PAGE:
2. Water and Air Temp –

Apart from it being a more comfortable environment to work in, ensuring the water and air temperature in your centre is at a suitable level can help prevent the situations described above.

3. Providing employees with free flu vaccines –

Vaccination is a good preventative measure to decrease the likelihood of contracting the flu. By providing employees with the option to get a free vaccine, swim schools may eliminate two common barriers to people getting vaccinated: cost and convenience.

4. Don’t go to work if you are sick –

If you do get sick, stay away from work. This is important for your recovery but also to minimise the spread of viruses at work. If you are part-time or fulltime, use your sick leave, that is what it is for! If you are a casual, even though you are not ordinarily entitled to sick leave, maybe you and your co-workers can negotiate an option for some sick leave; given the type of work you are doing.

If you run a swim school, don’t give your teachers grief if they call in sick. We all know how important consistency in teaching is but if we step back and look at the big picture, we can all agree that fewer sick people is better for everyone.

5. Know when you should or should not come back to work –

Whilst you are recovering from an illness, make sure you take the time you need to recover and ensure you are no longer contagious. Guidelines vary depending on the type of illness and from State to State, always seek advice from a healthcare professional when deciding on internal policies and guidelines.

6. Don’t let kids who are sick swim –

As with sick staff, the best option to prevent the spread of viruses is to remove the source. This can sometimes be a difficult conversation to have with a parent who wants their child to swim. Does your swim school have a policy for this? Do you know what symptoms are warning signs to stay away? Do your parents know when they should keep their kids away? Do you offer free make-ups or refunds for illness?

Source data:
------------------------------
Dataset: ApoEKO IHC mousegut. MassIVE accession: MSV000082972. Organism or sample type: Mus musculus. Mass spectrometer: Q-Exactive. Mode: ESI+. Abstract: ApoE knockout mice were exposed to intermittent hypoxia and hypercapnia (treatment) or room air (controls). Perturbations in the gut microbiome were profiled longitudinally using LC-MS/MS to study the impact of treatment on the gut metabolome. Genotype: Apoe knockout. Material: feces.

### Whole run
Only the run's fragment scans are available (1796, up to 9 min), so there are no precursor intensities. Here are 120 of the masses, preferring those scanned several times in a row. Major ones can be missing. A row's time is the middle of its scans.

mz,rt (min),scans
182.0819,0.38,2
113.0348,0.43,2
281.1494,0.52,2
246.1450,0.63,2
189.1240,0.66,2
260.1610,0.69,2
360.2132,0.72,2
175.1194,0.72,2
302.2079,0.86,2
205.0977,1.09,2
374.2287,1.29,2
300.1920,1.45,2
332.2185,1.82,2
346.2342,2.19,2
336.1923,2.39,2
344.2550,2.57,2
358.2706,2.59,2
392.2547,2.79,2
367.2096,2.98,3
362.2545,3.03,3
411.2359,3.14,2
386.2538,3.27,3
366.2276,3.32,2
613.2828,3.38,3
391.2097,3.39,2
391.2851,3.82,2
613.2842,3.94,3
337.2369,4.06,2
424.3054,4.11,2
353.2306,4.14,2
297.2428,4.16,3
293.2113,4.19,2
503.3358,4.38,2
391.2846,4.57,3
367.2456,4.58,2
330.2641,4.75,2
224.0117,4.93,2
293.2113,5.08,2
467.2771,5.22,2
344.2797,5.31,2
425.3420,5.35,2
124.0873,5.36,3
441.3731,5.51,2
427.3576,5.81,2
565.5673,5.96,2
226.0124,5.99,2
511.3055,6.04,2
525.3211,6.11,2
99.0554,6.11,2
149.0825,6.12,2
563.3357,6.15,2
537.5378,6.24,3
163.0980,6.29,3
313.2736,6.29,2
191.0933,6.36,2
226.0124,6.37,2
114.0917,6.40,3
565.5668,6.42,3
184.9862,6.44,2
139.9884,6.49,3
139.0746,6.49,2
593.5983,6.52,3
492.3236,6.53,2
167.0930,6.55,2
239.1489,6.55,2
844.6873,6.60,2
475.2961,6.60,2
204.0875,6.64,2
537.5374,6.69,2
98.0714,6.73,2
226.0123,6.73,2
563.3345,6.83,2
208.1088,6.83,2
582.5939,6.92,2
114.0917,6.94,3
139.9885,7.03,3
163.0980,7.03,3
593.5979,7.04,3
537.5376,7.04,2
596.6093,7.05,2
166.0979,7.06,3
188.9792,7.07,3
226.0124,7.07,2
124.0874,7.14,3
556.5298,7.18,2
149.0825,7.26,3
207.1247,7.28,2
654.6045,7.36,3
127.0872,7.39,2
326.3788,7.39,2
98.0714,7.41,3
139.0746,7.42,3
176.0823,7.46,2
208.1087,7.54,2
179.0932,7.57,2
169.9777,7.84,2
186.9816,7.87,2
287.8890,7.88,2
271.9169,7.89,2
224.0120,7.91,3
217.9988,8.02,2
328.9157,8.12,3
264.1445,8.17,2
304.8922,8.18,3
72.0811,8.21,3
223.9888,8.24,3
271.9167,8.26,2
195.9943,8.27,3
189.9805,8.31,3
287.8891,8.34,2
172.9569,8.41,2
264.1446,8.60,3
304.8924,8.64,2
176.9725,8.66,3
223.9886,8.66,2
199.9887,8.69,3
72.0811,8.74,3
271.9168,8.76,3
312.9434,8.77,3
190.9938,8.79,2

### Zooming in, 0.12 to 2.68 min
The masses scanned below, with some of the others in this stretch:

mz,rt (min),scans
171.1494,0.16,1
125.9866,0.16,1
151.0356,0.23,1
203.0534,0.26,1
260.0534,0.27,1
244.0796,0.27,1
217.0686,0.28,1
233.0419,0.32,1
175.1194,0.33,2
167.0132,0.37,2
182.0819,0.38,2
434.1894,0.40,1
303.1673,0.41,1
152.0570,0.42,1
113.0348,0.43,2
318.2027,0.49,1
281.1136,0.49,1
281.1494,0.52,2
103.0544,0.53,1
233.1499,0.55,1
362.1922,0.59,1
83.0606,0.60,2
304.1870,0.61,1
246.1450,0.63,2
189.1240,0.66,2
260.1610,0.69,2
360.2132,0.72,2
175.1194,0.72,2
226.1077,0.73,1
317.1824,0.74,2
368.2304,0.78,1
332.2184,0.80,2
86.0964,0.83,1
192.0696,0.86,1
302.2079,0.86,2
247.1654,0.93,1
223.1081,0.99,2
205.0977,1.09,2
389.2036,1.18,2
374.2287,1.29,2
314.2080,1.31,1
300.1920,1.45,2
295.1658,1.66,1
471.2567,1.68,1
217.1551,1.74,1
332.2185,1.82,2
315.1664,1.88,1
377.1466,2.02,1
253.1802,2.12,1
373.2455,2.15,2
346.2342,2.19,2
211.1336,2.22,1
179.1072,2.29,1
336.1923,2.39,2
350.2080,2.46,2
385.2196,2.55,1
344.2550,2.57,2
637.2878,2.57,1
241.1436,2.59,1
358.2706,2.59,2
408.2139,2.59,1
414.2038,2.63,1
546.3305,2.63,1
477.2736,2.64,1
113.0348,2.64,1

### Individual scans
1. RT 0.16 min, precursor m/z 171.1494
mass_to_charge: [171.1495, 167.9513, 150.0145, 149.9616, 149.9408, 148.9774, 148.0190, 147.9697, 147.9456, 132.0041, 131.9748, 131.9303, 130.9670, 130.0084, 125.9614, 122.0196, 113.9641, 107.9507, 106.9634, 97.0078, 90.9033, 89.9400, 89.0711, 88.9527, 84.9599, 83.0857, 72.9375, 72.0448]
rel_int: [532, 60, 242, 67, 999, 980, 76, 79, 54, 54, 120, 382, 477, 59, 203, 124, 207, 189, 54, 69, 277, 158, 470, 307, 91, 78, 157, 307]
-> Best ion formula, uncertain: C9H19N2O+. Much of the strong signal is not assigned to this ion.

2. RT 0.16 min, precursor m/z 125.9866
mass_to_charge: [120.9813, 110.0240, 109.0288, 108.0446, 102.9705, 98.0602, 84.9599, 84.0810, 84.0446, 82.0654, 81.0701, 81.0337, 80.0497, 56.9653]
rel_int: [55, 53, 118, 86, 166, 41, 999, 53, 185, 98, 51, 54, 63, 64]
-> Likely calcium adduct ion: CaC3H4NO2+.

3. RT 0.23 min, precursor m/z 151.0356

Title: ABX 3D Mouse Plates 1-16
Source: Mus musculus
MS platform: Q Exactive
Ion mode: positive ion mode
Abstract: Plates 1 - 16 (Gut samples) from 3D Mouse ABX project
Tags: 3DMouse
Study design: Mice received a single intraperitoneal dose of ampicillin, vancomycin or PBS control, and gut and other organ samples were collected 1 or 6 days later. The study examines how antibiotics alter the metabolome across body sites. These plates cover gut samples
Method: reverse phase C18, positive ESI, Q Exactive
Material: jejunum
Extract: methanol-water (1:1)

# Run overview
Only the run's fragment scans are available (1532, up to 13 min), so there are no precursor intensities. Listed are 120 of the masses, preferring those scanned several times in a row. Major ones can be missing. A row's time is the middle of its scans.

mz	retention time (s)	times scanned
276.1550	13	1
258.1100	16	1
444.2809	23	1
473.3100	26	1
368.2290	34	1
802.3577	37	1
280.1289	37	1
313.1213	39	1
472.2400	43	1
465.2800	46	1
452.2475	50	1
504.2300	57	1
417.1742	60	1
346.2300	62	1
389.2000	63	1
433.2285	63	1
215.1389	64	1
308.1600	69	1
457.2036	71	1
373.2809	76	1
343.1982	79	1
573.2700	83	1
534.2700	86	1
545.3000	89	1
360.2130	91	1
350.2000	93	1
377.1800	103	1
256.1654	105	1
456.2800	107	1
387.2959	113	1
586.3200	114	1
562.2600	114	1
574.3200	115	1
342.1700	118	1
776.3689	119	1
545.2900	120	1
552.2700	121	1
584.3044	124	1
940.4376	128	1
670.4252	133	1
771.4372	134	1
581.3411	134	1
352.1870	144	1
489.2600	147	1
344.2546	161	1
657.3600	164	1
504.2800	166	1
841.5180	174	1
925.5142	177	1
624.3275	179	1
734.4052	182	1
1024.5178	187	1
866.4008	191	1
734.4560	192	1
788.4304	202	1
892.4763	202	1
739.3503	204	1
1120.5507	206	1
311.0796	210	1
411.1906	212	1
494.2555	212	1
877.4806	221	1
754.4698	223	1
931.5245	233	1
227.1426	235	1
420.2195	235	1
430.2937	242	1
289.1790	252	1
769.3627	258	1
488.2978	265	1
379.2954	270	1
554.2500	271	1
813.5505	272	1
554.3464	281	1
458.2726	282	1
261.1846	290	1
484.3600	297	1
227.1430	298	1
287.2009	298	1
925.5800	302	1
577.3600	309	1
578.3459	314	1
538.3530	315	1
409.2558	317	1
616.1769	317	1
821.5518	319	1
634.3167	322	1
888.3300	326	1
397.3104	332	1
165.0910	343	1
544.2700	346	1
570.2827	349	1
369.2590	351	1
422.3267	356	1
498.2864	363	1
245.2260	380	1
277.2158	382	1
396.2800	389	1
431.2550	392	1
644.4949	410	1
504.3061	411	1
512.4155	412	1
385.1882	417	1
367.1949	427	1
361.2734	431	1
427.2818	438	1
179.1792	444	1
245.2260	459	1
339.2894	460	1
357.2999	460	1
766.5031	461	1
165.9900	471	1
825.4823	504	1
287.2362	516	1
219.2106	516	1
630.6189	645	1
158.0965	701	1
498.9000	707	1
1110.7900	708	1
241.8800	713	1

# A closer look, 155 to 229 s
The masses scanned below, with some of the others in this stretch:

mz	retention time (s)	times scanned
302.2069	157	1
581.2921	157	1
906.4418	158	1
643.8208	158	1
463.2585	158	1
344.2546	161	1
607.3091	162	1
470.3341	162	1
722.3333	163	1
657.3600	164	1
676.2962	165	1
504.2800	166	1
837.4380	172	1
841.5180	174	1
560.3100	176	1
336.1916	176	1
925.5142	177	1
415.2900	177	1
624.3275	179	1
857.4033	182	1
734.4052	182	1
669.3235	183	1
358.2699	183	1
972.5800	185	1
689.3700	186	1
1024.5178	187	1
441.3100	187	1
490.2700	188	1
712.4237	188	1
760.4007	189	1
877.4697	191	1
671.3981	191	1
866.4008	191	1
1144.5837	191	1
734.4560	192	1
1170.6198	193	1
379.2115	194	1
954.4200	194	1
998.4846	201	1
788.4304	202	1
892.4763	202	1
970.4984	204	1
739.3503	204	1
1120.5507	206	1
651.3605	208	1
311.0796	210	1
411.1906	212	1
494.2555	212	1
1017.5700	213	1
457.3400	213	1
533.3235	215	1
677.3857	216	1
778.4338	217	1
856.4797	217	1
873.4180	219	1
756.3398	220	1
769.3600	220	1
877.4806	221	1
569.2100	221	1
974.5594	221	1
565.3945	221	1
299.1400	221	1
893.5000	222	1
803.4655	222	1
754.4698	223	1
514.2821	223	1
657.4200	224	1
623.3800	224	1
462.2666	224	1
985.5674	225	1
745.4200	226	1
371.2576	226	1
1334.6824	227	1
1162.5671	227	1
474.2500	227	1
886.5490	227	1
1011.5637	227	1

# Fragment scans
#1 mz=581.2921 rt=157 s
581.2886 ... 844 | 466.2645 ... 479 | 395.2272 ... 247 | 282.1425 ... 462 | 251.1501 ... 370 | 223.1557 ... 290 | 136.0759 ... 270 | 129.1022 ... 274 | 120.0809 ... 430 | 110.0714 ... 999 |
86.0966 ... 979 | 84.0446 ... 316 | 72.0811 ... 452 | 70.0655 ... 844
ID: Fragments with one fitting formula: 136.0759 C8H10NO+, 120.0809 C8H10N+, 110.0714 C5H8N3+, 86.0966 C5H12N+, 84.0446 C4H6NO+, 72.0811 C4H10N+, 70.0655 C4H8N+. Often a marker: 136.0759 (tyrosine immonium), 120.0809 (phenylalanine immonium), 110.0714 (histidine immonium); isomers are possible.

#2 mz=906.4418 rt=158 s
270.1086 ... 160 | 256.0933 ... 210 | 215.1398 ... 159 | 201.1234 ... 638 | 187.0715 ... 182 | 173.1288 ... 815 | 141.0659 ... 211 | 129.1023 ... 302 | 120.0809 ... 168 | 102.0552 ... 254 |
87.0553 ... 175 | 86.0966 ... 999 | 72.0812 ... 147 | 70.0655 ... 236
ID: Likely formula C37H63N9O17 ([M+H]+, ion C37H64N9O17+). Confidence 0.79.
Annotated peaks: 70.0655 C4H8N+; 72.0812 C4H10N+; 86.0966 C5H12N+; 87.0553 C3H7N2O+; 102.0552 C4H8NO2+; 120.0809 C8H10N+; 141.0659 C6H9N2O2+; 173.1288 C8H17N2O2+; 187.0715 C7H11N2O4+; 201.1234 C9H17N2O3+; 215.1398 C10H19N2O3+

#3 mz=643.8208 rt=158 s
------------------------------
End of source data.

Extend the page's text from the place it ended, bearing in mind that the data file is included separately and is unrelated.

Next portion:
Ask yourself these questions and work together to decide on a uniform policy for your swim school.

7. Keep things clean –

As well as keeping the pool water clean, it is important to keep the entire centre clean. There should be comprehensive and consistent policies around keeping the environment in the centre clean.

8. Heads-Shoulders-Knees-and-Toes: make sure you are dry –

Make sure after your shift you dry yourself completely and cover up afterwards. It might be easiest to run out to your car in thongs or bear feet and with wet hair! But if you take the time to put some warm shoes and socks on, and cover your noggin, you will be keeping all that body heat from escaping.

9. Have a hot shower –

Water is great at conducting heat so even in a warm pool it is possible that some body heat has been drawn away from your skin. Have a hot shower to get some warmth back into you straight away.

10. Have a hot drink after your shift –

A hot chocolate not only warms the body it warms the soul. This can be a good way to warm up and unwind, particularly after a tough shift.

There you have it! Teaching in winter does not need to be a difficult and uncomfortable experience. Work with your co-workers and management to create the best environment to keep everyone healthy over the winter. Remember that prevention is always better than cure when it comes to health and safety.

Which of these tips and tricks do you use? Do you have any others that were not mentioned? Comment below and share with your friends!